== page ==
• Should the Board consider a change in the procedures for setting compensation to minimize the future risk of investigation by the IRS? An organization that over-compensates its management may open themselves to personal liability.
  • If the organization is conducting activities in multiple states, is it properly registered in those states and completing each states filing requirements?

PART VII – COMPENSATION OF OFFICERS, DIRECTORS, TRUSTEES, KEY EMPLOYEES, HIGHEST COMPENSATED EMPLOYEES, AND INDEPENDENT CONTRACTORS

  • Does the compensation of those listed in Part VII appear justifiable in view of the organization’s activities, size, and their responsibilities?

PART VIII – STATEMENT OF REVENUE

  • Does the revenue data indicate too much reliance on one source that could be threatened by a poor economy or other external factors? Should alternate revenue streams be considered?
  • Too much reliance on unrelated business income [as reported in column (C)] could risk an organization’s exempt status. Is column (C) insignificant as compared to totals in column (A)?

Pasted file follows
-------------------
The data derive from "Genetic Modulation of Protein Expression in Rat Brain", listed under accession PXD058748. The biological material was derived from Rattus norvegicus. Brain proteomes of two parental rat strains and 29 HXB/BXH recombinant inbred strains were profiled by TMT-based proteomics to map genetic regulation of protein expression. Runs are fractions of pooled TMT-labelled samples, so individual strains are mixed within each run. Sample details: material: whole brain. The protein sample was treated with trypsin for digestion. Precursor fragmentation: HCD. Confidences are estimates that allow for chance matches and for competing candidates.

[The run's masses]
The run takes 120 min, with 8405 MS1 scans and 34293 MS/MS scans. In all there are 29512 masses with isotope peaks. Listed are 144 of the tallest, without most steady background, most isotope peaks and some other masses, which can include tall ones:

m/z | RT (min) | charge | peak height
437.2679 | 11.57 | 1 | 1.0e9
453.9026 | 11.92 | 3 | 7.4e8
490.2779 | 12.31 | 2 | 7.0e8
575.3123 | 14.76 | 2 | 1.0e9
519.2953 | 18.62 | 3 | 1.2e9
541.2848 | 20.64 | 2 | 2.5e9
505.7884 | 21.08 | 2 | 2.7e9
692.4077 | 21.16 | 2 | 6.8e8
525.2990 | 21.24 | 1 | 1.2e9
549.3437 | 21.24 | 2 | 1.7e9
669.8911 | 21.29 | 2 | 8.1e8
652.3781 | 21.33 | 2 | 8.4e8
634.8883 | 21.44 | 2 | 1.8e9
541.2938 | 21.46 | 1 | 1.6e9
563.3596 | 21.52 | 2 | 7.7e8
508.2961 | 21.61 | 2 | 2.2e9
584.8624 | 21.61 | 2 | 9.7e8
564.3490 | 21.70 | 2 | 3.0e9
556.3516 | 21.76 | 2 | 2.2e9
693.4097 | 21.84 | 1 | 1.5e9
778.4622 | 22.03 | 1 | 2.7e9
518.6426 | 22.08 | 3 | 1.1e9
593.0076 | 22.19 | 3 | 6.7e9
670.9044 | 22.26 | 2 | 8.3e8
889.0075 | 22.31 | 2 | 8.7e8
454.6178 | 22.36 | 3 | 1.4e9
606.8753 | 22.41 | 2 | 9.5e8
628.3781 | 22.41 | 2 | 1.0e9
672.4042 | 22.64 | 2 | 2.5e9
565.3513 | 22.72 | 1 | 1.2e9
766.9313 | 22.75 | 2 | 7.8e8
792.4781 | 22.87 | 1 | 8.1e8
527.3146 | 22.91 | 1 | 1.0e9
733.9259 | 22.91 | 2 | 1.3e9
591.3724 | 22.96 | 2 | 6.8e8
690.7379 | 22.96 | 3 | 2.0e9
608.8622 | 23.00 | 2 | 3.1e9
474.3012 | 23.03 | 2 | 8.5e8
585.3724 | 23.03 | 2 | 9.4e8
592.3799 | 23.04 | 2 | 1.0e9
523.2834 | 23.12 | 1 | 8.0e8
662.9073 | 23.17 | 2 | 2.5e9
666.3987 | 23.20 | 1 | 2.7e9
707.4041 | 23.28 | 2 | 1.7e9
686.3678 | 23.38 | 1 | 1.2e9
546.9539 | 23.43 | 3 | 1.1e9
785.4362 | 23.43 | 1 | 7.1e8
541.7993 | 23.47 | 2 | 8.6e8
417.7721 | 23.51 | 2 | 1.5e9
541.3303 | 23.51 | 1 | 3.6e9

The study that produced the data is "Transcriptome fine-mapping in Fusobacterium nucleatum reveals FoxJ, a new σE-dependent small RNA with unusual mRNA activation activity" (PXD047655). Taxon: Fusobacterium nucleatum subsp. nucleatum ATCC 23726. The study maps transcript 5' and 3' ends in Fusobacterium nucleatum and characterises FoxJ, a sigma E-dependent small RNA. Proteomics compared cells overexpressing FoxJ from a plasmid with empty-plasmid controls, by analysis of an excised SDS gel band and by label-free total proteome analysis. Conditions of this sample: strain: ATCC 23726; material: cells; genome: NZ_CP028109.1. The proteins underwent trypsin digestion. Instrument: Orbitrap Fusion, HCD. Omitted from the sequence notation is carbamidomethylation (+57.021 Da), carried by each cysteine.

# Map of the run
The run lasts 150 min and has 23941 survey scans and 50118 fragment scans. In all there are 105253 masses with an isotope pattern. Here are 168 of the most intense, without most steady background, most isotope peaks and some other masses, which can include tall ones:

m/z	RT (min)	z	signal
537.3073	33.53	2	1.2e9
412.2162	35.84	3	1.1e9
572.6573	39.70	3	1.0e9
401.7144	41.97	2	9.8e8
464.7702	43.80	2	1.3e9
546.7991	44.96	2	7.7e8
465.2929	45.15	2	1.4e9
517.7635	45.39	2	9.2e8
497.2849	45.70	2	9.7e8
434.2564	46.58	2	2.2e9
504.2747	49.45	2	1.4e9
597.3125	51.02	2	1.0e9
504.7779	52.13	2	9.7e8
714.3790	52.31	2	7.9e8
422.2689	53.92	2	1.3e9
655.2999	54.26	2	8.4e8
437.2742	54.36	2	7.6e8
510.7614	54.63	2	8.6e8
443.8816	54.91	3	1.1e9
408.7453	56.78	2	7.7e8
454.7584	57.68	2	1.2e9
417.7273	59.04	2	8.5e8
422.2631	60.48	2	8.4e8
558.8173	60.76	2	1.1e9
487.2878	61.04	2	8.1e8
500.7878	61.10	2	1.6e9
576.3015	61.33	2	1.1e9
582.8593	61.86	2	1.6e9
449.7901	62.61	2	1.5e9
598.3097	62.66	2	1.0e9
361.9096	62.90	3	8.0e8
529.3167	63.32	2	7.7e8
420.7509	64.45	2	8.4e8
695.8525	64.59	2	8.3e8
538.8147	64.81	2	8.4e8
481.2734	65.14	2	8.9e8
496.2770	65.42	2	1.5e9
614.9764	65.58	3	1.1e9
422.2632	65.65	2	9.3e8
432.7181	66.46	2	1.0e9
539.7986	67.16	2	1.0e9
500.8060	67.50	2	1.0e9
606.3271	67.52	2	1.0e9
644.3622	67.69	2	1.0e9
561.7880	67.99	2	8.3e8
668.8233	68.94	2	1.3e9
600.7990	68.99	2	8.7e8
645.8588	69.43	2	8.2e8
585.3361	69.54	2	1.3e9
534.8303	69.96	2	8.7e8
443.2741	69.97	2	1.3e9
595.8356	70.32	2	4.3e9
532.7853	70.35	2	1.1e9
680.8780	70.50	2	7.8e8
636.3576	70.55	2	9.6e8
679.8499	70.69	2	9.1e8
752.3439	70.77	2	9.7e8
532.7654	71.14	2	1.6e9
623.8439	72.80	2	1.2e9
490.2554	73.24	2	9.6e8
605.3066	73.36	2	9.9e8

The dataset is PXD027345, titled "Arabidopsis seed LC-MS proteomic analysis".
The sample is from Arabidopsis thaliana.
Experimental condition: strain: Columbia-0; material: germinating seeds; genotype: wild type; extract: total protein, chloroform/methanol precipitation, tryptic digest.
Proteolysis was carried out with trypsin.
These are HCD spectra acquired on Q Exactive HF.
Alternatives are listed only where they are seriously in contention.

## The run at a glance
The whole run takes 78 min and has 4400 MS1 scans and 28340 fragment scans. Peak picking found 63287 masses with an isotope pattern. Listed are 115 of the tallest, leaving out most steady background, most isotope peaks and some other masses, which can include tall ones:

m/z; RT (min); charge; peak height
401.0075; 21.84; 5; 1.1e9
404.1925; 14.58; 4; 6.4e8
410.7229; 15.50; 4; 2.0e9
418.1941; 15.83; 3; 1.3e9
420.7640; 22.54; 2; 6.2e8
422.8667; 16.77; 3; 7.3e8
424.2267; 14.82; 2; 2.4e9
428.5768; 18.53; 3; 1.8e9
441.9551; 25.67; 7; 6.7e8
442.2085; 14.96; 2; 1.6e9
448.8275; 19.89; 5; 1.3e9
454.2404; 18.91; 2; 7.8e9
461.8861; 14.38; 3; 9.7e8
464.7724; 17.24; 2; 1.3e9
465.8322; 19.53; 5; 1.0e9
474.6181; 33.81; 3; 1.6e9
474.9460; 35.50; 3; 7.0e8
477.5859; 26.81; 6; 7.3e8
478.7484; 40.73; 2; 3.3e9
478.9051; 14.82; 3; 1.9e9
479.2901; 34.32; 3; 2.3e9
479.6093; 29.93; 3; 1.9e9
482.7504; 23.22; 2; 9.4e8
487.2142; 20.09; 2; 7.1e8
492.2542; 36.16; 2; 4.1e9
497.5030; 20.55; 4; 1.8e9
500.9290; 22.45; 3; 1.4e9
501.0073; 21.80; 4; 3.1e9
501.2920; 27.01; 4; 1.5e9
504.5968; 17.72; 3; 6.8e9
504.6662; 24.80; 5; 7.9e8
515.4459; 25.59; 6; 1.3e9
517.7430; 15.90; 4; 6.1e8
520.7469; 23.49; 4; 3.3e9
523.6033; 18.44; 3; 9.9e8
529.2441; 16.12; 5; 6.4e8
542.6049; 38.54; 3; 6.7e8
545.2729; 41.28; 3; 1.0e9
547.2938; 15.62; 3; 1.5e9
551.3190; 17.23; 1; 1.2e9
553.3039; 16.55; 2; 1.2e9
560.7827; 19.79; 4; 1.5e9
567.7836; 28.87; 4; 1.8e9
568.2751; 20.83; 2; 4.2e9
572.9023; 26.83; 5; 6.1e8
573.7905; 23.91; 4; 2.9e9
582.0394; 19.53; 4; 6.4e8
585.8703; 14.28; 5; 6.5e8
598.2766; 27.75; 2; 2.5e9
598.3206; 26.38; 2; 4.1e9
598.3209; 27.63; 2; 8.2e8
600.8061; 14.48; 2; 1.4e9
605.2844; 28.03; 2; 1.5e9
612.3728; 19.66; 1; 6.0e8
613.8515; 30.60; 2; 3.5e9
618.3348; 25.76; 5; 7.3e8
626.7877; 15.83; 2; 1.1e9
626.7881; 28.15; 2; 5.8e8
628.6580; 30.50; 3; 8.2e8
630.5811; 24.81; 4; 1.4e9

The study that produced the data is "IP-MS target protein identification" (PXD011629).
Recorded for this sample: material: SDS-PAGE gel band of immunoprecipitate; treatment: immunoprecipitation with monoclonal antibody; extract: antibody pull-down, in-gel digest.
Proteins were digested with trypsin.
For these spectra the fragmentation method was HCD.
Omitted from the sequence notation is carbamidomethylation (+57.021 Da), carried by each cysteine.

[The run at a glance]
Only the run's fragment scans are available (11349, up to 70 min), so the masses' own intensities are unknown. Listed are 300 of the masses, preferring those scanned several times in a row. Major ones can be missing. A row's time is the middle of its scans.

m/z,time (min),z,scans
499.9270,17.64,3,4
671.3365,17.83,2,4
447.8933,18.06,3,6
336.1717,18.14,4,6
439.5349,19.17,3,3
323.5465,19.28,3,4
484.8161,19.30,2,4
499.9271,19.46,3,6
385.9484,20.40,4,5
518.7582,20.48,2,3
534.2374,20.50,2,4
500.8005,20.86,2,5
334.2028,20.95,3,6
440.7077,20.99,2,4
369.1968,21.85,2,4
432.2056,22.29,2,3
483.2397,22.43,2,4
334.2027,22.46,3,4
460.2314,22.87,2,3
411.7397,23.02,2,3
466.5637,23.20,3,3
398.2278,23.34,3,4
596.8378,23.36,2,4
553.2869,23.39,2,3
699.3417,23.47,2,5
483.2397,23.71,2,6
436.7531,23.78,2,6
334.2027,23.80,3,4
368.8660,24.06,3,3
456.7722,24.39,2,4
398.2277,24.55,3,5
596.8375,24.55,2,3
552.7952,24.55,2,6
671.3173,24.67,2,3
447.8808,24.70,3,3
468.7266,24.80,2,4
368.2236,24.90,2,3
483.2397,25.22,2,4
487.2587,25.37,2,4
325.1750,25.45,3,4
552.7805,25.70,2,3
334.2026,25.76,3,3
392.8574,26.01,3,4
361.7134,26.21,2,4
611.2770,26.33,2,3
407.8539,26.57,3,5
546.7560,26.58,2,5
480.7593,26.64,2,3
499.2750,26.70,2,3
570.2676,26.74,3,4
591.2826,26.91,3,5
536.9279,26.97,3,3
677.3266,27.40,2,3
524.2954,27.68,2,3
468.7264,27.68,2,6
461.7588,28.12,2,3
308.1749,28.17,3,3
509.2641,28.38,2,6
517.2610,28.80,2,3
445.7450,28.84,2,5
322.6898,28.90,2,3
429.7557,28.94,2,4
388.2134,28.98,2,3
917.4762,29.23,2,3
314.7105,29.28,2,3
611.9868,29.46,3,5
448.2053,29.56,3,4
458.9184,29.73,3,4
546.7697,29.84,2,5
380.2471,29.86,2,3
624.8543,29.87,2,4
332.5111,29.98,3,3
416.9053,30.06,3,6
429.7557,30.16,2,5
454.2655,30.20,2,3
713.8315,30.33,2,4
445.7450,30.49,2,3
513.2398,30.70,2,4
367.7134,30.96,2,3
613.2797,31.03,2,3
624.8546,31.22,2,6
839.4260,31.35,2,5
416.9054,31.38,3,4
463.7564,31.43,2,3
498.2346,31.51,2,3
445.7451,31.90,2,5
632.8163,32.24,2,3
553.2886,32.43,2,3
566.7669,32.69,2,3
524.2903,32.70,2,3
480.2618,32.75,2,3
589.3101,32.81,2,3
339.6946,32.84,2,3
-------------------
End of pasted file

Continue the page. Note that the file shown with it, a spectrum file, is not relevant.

PART IX – STATEMENT OF FUNCTIONAL EXPENSES

  • Are compensation and benefits (lines 5 through 9) consuming too much of the organization’s revenue?
  • Are expenses justifiable and in line with the organization’s mission?
  • If completed, do the totals of column (C) management and general expenses and column (D) fundraising expenses appear disproportionate relative to total program service expenses in column (B)?

PART X – BALANCE SHEET

  • Is a large amount of cash (line 1) being kept in non-interest bearing accounts?
  • Are resources being averted from program service activities to related party loans (lines 5 and 6)?
  • Is oversight being exercised over related party loans to ensure adequate collateral, interest, timely repayment, etc.?
  • Are notes and loans receivable (line 7) sufficiently collateralized and monitored for timely repayment?
  • Does an increase, if any, in accounts payable or accrued expenses (line 17) during the year suggest potential cash flow problems?

PART XII – FINANCIAL STATEMENTS AND REPORTING

  • Where the organization’s financial statements appropriately audited or reviewed by an independent accountant (if applicable)?
  • If audited, do the auditors’ report to the group responsible for overseeing the financial reporting process (an audit or finance committee or the governing Board)?

SCHEDULE A – PUBLIC CHARITY STATUS AND PUBLIC SUPPORT

  • Does the data (Part II Section C or Part III Sections C and D) indicate that the organization is in danger of becoming classified as a private foundation rather than remaining a public charity?